Casa Gallega in Port d’Alcudia is relatively unassuming and rustic looking, but has an excellent tapas selection, ranging from pimientos de Padrón (in season) to grilled cockles and razor clams, or grilled octopus with potatoes and sweet peppers, as well as cheeses and very good steaks. There’s also a kids’ menu. Try to bag a table on the terrace.
Restaurant es Casal at Casal Santa Eulàlia, serves modern Med dishes such as prawn carpaccio with pink peppercorns, and grilled Mallorcan black pork with baked apple & rosemary yogurt (three courses £29) and has a kids’ menu; you can eat inside or out on the terrace under the stars. On Wednesday nights there’s a fish ‘barbecue’ by the pool. Enjoy frito Mallorquin (fried fish, squid and prawns) followed by a fish tumbet (casserole) packed with prawns and shellfish. Booking essential.
Where to stay
Stay at a hotel set in a rustic stone-clad finca a little way off the beaten track, such as Casal Santa Eulàlia, which has swimming pools and an excellent restaurant on site. You’ll also have a buffet breakfast of stupendous proportions, plus a haven of peace to return to at the end of the day. Book Casal Santa Eulàlia through Sawday’s from £195 per night for a double room, including breakfast.
- Coca is the Mallorcan equivalent of a yeasted flatbread. It can be savoury or sweet. Coca desnuda (with no clothes) is plain and sometimes with a hole in the centre; coca tapada is stuffed with a filling; and coca abierta has a topping just like a pizza.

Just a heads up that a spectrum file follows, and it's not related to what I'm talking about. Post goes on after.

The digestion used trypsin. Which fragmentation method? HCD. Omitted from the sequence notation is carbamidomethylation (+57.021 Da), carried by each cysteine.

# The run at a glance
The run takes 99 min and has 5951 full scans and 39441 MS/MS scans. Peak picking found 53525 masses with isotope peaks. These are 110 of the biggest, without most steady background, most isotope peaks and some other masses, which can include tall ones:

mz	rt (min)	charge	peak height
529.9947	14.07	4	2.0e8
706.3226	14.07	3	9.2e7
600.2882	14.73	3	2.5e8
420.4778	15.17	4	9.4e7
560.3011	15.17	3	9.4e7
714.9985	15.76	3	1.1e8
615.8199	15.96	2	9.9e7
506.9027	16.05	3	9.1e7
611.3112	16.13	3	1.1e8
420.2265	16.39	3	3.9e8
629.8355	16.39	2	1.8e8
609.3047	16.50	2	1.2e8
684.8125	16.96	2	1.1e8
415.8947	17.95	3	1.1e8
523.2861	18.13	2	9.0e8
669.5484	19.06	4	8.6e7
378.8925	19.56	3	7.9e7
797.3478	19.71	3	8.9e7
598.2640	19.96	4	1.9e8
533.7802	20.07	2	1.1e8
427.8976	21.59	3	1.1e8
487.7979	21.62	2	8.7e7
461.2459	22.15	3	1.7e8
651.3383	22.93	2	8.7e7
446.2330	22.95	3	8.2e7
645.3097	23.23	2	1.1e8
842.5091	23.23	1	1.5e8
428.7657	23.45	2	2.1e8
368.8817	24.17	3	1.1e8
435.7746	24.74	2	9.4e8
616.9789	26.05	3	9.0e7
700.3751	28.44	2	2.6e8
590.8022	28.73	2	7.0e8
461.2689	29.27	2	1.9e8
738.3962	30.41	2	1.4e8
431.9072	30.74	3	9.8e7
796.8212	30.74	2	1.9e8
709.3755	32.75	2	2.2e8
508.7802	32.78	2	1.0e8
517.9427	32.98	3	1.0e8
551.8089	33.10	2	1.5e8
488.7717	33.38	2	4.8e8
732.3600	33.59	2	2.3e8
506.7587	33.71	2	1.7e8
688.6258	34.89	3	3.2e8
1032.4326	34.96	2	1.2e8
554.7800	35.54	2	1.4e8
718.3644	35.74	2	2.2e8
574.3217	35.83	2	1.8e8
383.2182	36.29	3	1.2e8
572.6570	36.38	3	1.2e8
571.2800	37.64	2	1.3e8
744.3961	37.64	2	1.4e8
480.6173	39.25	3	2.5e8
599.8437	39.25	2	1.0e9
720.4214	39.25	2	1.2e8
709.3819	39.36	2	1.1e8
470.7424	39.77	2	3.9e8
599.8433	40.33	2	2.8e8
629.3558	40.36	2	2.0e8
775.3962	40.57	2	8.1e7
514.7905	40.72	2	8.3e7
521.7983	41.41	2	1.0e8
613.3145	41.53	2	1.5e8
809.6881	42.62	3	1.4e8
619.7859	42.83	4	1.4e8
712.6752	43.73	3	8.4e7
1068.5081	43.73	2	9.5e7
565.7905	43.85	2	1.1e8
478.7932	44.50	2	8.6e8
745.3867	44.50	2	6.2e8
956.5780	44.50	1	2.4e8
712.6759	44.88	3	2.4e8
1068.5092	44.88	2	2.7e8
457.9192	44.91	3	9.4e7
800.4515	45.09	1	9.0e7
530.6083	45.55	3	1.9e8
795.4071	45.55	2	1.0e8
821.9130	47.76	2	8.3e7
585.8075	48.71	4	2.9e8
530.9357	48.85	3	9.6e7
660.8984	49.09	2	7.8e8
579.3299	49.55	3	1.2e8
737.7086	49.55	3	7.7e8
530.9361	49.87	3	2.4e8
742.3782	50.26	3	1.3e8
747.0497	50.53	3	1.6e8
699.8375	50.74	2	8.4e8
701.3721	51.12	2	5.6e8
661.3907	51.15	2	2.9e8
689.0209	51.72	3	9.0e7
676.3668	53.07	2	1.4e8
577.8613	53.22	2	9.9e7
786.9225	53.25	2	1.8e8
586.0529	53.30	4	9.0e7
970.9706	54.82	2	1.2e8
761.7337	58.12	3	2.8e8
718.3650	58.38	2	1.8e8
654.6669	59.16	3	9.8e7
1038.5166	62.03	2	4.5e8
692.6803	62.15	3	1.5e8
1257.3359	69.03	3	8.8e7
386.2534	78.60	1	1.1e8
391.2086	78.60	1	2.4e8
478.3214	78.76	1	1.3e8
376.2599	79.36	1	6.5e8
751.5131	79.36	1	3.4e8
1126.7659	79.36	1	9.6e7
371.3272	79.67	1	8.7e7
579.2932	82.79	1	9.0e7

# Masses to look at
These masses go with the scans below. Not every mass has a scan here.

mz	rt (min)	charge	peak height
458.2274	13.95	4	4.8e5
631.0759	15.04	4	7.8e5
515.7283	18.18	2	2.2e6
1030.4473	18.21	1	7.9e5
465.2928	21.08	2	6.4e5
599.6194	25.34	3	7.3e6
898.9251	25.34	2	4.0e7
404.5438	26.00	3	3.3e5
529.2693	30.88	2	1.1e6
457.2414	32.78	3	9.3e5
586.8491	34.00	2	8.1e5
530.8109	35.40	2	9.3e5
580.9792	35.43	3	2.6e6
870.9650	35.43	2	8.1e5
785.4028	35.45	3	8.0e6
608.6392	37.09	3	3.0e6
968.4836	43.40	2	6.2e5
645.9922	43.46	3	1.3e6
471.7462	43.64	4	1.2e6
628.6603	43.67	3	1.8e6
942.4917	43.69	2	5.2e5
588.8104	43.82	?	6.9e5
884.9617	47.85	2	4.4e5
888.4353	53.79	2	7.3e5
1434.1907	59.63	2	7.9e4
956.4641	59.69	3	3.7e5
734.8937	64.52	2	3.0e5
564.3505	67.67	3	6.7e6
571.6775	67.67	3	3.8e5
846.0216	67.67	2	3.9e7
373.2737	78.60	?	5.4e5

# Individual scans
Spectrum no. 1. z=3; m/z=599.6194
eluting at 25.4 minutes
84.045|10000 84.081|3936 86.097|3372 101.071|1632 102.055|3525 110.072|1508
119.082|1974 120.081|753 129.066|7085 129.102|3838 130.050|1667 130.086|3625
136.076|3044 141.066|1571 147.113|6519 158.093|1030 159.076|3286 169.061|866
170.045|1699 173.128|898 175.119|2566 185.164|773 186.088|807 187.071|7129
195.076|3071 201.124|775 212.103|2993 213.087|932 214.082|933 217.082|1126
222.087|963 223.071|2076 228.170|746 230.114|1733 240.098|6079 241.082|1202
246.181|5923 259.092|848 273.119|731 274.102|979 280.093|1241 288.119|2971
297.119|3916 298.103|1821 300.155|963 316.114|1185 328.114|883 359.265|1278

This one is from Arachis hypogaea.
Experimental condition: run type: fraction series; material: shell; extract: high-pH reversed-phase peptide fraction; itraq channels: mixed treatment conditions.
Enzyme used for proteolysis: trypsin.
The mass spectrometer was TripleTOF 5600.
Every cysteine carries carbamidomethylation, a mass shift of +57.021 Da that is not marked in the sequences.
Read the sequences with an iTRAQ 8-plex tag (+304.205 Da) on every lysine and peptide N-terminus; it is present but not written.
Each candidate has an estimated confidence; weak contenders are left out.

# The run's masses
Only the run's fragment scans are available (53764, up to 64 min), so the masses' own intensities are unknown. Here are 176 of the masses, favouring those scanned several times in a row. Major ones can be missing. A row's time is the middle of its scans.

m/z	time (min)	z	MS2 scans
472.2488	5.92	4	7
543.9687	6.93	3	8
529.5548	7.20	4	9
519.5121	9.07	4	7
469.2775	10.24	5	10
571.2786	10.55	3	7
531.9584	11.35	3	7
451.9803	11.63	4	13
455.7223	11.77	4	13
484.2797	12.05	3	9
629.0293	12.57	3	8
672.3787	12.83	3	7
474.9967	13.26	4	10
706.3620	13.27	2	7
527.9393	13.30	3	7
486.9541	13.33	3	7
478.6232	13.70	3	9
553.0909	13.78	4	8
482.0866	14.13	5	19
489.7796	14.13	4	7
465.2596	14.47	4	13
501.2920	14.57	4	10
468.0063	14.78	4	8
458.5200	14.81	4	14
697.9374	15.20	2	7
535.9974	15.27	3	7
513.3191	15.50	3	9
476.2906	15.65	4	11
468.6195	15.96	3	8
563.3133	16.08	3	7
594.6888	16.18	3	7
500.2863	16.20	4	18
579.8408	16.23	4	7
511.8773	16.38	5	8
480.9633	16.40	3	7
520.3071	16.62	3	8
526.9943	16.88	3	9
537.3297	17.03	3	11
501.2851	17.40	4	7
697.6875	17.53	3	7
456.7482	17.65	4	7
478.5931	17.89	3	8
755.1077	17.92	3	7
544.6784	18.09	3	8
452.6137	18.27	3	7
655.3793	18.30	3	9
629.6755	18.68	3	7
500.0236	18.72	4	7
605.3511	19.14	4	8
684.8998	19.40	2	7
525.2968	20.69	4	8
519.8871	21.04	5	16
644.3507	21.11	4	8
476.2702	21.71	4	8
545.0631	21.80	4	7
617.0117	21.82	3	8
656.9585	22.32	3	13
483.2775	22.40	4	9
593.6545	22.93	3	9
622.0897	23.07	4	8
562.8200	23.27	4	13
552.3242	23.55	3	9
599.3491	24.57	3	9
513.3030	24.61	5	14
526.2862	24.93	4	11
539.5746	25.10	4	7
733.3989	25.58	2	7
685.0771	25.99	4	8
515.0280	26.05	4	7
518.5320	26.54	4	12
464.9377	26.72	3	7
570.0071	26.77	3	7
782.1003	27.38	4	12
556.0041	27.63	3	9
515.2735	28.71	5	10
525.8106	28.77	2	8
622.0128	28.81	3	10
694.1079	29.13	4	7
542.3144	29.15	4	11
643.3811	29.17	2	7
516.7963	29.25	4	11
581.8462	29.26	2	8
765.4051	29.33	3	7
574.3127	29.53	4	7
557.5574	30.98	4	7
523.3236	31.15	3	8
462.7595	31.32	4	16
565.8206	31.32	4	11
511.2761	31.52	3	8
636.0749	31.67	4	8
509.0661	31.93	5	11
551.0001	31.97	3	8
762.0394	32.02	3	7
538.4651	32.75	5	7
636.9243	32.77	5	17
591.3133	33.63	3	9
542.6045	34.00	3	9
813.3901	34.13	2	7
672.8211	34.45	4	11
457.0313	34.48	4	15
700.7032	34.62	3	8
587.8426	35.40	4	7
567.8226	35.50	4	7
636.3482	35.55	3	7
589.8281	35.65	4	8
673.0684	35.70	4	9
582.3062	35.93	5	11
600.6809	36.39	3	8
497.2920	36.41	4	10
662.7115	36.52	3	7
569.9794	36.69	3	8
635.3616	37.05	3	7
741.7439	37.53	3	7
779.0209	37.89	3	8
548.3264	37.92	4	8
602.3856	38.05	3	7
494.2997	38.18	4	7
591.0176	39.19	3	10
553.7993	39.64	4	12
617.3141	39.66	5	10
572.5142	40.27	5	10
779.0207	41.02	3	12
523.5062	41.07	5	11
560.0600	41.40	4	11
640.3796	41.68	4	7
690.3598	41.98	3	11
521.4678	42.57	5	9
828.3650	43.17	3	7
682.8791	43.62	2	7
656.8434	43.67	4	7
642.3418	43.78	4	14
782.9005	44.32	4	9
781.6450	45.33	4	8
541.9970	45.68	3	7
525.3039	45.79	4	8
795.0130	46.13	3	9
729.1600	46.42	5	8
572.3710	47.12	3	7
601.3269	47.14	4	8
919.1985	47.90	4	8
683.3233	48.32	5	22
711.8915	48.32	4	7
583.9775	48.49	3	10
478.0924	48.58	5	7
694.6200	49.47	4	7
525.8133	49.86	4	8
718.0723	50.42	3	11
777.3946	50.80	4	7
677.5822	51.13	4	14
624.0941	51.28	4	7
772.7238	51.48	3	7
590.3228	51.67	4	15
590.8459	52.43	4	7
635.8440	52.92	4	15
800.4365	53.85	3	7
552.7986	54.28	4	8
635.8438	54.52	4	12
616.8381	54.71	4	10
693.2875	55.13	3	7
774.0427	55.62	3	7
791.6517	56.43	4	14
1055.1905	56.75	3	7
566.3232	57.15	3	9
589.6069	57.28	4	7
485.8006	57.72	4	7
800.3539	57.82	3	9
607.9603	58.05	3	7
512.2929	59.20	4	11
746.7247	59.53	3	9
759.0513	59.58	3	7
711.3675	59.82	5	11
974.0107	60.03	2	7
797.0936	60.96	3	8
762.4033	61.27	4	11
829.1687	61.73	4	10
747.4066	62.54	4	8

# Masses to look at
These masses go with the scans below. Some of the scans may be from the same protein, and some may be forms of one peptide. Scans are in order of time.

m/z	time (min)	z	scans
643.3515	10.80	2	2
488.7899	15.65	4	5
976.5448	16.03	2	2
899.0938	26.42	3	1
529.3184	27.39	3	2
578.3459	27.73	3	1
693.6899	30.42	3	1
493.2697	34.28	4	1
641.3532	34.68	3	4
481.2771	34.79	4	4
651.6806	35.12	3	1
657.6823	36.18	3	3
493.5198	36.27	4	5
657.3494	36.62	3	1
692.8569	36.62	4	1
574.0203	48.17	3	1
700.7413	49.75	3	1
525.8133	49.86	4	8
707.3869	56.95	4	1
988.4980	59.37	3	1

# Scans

- If you’re driving, you need to be aware that addresses are often given as a place on a named road but with a kilometre mark instead of a street number – for example, Santa Margalida and Alcúdia at Km1.8. Our satnav wasn’t always helpful with this kind of address.
Five foodie things to do
1. Visit Sineu market in the centre of the island on a Wednesday for a full local experience, complete with livestock auctions (get there around 8am for these). Market shopping is an excellent way to immerse yourself in a culture, and any stall selling kitchenware reveals how the locals cook at home, along with being a good source of useful souvenirs.
2. El Sol bar and restaurant is the only joint on Son Serra beach and here, in a slightly hippie setting, you’ll find cocktails and cake, plus lavish salads, Thai curry and black rice with prawns. Come here to watch kite surfing and chill out.
3. Santa Catalina indoor food market is the oldest in Palma (open MonSat, 7am-5pm). Shop or eat tapas standing at one of the bars. Look out for sobrasada, a local raw, cured sausage; snail-like ensaïmada pastries dusted with icing sugar; and coca bread.
5. Drink gin & tonic or gin cocktails at the tables outside Ginbo in Palma. With more than 100 gins to choose from – including the local Cabraboc, Onze and Gin Eva – you might like to try more than one. In which case ordering their snacks will help!
Accommodation for this feature was provided by Casal Santa Eulàlia.
What are your favourite Mallorcan hotspots? Let us know in the comments below…